Eric Clapton is staying the course with his beliefs about COVID-19 vaccines: He recently announced that he won’t be performing “where there is a discriminated audience present.”
That means the guitar hero won’t play concerts in venues that require ticket-holders to be vaccinated.
“Following the PM’s announcement on Monday the 19th of July 2021 I feel honour bound to make an announcement of my own: I wish to say that I will not perform on any stage where there is a discriminated audience present,” Clapton said in a statement released exclusively to Italian architect and vaccine skeptic Robin Monotti Graziadei, who posted it Tuesday on his Telegram feed and Wednesday on his unverified Instagram account.
“Unless there is provision made for all people to attend, I reserve the right to cancel the show.”
Clapton was talking about British Prime Minister Boris Johnson — now in the middle of 10 days of self-isolation after a positive COVID-19 contact — who made a statement about COVID-19 Monday, which was dubbed “Freedom Day” in England to mark the lifting of almost all pandemic-related restrictions.
“I would remind everybody that some of life’s most important pleasures and opportunities are likely to be increasingly dependent on vaccination,” Johnson said in his speech.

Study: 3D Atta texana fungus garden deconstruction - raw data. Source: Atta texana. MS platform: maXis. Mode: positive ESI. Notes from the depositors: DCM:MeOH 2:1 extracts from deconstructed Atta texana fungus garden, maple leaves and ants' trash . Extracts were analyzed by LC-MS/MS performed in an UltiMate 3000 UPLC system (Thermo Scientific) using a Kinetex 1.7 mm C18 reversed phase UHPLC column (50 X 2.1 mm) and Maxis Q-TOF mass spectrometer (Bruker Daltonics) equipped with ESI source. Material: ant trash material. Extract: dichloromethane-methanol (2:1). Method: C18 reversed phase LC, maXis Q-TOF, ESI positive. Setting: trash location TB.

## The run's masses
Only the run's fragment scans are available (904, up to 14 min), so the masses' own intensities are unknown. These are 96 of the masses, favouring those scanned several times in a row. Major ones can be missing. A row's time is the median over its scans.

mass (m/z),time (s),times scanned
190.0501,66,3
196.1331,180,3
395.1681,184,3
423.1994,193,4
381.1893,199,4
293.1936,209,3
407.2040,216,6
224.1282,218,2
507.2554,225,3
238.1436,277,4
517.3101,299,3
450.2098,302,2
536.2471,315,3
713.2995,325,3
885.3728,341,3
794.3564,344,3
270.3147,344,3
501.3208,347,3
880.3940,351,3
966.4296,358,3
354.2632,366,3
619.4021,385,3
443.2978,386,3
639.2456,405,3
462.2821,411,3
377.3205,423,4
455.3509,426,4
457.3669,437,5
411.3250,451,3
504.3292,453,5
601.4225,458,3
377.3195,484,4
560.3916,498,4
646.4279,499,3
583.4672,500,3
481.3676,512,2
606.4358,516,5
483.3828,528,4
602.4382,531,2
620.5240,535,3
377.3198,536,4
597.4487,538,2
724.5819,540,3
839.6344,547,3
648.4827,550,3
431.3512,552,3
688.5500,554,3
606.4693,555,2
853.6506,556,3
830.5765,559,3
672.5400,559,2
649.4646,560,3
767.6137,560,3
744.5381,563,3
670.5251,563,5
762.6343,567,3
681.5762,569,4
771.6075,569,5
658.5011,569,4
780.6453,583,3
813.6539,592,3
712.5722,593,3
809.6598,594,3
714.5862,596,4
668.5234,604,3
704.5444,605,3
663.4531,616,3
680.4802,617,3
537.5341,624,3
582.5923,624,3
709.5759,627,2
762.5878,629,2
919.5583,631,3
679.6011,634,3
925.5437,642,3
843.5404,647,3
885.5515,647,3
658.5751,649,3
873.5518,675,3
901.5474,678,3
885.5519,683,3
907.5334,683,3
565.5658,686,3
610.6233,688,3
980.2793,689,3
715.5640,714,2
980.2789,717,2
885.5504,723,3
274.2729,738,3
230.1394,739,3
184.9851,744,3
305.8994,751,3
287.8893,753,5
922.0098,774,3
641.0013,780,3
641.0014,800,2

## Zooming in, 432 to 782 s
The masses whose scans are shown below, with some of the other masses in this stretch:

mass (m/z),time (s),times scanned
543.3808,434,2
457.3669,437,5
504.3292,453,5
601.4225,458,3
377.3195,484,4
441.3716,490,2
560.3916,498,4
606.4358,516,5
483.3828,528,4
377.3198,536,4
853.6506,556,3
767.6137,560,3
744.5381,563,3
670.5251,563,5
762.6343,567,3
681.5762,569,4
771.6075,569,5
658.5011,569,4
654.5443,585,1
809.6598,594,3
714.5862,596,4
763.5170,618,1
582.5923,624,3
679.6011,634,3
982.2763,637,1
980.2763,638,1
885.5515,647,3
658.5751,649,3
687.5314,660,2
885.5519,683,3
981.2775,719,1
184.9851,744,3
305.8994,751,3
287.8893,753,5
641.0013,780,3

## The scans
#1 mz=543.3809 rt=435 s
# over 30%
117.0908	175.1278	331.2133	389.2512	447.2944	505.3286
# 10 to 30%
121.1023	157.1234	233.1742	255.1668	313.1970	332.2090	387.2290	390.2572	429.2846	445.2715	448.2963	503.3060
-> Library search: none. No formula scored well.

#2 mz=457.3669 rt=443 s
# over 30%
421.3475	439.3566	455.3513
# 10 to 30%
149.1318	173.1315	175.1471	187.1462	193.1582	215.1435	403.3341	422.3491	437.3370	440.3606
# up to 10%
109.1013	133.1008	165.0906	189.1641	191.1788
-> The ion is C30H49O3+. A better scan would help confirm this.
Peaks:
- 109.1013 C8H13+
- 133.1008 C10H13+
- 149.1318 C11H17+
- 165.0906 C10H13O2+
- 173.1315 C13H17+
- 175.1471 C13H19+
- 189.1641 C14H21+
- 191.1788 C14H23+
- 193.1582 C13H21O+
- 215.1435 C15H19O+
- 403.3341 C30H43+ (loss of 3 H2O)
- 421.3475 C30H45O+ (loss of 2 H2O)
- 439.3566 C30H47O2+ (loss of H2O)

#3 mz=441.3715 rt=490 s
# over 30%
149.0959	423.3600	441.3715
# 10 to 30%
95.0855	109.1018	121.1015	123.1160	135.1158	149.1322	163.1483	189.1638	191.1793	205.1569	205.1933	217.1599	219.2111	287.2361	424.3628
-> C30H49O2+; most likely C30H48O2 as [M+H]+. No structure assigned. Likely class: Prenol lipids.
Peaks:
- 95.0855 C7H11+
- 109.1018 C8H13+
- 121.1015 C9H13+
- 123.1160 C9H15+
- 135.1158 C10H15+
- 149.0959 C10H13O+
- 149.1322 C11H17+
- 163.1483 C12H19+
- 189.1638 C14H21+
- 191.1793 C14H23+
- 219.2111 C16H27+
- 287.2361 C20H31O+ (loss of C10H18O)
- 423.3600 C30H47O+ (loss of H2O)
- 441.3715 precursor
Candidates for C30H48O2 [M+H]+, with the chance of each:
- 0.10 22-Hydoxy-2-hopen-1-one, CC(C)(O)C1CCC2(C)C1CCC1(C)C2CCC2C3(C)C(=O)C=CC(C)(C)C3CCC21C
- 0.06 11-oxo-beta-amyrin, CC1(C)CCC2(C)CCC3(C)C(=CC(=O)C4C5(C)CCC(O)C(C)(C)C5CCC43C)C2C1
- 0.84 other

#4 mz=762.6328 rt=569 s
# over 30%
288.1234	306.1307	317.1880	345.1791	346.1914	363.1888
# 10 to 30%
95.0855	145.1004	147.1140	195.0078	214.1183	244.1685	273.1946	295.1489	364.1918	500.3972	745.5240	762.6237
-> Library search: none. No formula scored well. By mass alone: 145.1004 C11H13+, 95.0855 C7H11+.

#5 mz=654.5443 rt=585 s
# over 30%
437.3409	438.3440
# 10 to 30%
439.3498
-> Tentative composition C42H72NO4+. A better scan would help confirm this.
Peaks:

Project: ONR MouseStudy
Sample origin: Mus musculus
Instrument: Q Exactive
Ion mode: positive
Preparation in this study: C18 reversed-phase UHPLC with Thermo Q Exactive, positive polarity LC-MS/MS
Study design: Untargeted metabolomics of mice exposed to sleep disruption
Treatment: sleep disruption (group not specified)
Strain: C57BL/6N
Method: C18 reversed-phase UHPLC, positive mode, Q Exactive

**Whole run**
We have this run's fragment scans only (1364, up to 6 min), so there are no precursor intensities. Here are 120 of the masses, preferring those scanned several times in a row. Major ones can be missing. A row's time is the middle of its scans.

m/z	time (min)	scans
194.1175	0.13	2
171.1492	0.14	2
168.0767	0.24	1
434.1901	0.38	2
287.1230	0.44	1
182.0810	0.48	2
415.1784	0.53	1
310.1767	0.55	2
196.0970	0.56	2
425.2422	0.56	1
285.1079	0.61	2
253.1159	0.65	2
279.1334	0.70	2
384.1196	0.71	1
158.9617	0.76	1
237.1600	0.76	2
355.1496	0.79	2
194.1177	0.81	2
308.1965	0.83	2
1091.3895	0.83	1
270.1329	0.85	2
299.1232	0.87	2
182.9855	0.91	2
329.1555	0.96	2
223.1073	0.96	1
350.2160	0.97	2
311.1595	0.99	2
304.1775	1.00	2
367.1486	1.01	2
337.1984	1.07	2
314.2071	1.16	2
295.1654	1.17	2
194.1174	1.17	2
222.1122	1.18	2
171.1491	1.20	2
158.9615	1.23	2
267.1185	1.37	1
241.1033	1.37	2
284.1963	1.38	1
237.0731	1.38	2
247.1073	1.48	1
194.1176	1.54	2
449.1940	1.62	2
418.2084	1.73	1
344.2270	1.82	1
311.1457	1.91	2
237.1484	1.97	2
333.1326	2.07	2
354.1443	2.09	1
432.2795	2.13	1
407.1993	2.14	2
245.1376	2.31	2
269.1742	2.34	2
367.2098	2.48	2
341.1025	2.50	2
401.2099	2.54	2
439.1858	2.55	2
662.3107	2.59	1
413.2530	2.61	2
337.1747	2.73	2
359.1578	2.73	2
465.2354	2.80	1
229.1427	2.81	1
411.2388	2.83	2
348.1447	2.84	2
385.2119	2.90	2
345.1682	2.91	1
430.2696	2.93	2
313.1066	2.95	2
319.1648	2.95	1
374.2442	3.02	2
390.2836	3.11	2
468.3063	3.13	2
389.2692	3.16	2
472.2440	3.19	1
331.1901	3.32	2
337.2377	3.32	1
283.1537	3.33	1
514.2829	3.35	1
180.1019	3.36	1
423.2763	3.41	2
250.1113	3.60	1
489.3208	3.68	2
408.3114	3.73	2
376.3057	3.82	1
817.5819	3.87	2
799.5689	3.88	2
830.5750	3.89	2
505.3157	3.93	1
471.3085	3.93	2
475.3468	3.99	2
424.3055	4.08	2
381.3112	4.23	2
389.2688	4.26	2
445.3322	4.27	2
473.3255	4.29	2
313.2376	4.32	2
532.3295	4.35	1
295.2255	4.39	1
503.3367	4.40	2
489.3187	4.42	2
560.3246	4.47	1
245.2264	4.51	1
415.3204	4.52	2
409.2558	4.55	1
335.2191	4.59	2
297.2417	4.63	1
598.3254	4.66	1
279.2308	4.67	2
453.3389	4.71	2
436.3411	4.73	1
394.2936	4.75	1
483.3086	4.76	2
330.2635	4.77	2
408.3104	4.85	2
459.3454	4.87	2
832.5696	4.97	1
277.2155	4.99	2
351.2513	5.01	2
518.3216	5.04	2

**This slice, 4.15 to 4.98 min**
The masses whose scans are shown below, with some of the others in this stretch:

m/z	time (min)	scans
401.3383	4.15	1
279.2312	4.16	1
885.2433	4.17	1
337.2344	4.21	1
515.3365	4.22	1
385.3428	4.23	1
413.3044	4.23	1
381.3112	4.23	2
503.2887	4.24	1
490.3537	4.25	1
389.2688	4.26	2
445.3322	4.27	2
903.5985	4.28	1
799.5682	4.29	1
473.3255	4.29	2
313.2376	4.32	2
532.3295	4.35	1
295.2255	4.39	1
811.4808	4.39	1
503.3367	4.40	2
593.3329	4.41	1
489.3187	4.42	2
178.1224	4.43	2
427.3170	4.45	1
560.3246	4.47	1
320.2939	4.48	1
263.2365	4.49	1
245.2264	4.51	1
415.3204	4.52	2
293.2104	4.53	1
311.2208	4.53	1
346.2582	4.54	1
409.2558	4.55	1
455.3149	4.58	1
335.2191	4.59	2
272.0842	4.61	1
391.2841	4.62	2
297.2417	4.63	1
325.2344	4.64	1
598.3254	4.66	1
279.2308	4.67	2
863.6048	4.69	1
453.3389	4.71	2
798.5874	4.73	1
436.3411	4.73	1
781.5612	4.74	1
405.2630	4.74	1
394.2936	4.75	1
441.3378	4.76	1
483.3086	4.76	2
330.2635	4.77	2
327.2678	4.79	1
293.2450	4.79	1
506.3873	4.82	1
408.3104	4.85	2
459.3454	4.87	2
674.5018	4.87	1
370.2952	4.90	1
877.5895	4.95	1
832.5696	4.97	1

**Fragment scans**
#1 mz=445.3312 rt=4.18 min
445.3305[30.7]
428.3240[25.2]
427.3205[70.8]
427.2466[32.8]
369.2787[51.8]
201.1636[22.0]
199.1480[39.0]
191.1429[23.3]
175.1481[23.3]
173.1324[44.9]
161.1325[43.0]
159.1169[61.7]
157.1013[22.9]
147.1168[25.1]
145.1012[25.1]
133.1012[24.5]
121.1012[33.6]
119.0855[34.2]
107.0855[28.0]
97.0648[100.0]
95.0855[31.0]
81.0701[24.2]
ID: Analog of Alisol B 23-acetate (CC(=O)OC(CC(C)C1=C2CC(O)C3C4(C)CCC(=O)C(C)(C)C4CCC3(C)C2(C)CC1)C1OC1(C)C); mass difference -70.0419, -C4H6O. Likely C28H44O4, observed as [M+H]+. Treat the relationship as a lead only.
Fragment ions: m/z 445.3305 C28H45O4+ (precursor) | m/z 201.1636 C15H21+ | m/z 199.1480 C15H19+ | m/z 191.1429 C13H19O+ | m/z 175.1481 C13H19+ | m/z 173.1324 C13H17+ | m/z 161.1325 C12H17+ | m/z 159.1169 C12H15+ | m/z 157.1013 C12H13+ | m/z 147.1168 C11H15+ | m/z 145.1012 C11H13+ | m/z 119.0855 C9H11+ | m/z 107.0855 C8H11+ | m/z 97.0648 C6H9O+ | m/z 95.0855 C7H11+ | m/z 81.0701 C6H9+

“There are already countries that require you to be double jabbed as a condition of quarantine-free travel, and that list seems likely to grow. And we are also concerned — as they are in other countries — by the continuing risk posed by nightclubs.”
Johnson said he didn’t want to have to close nightclubs again, after an 18-month shutdown that ended Monday, but encouraged those businesses to “do the socially responsible thing” and make use of the National Health Service’s COVID pass for admittance. The pass shows a person’s proof of vaccination, a recent negative test or natural immunity.
COVID-19 cases are on a rapid upswing in the U.K. thanks to highly infectious delta variant first identified in India. On Tuesday, the country reported more than 46,000 infections, up more than 40% over the previous week.
Clapton, along with fellow musician Van Morrison, has been a voice of resistance throughout the pandemic, putting out music in the last year or so that argues against lockdowns and the like. (Morrison has also been a vocal COVID-19 skeptic.) Clapton said he experienced “disastrous” side effects after both doses of the AstraZeneca/Oxford vaccine.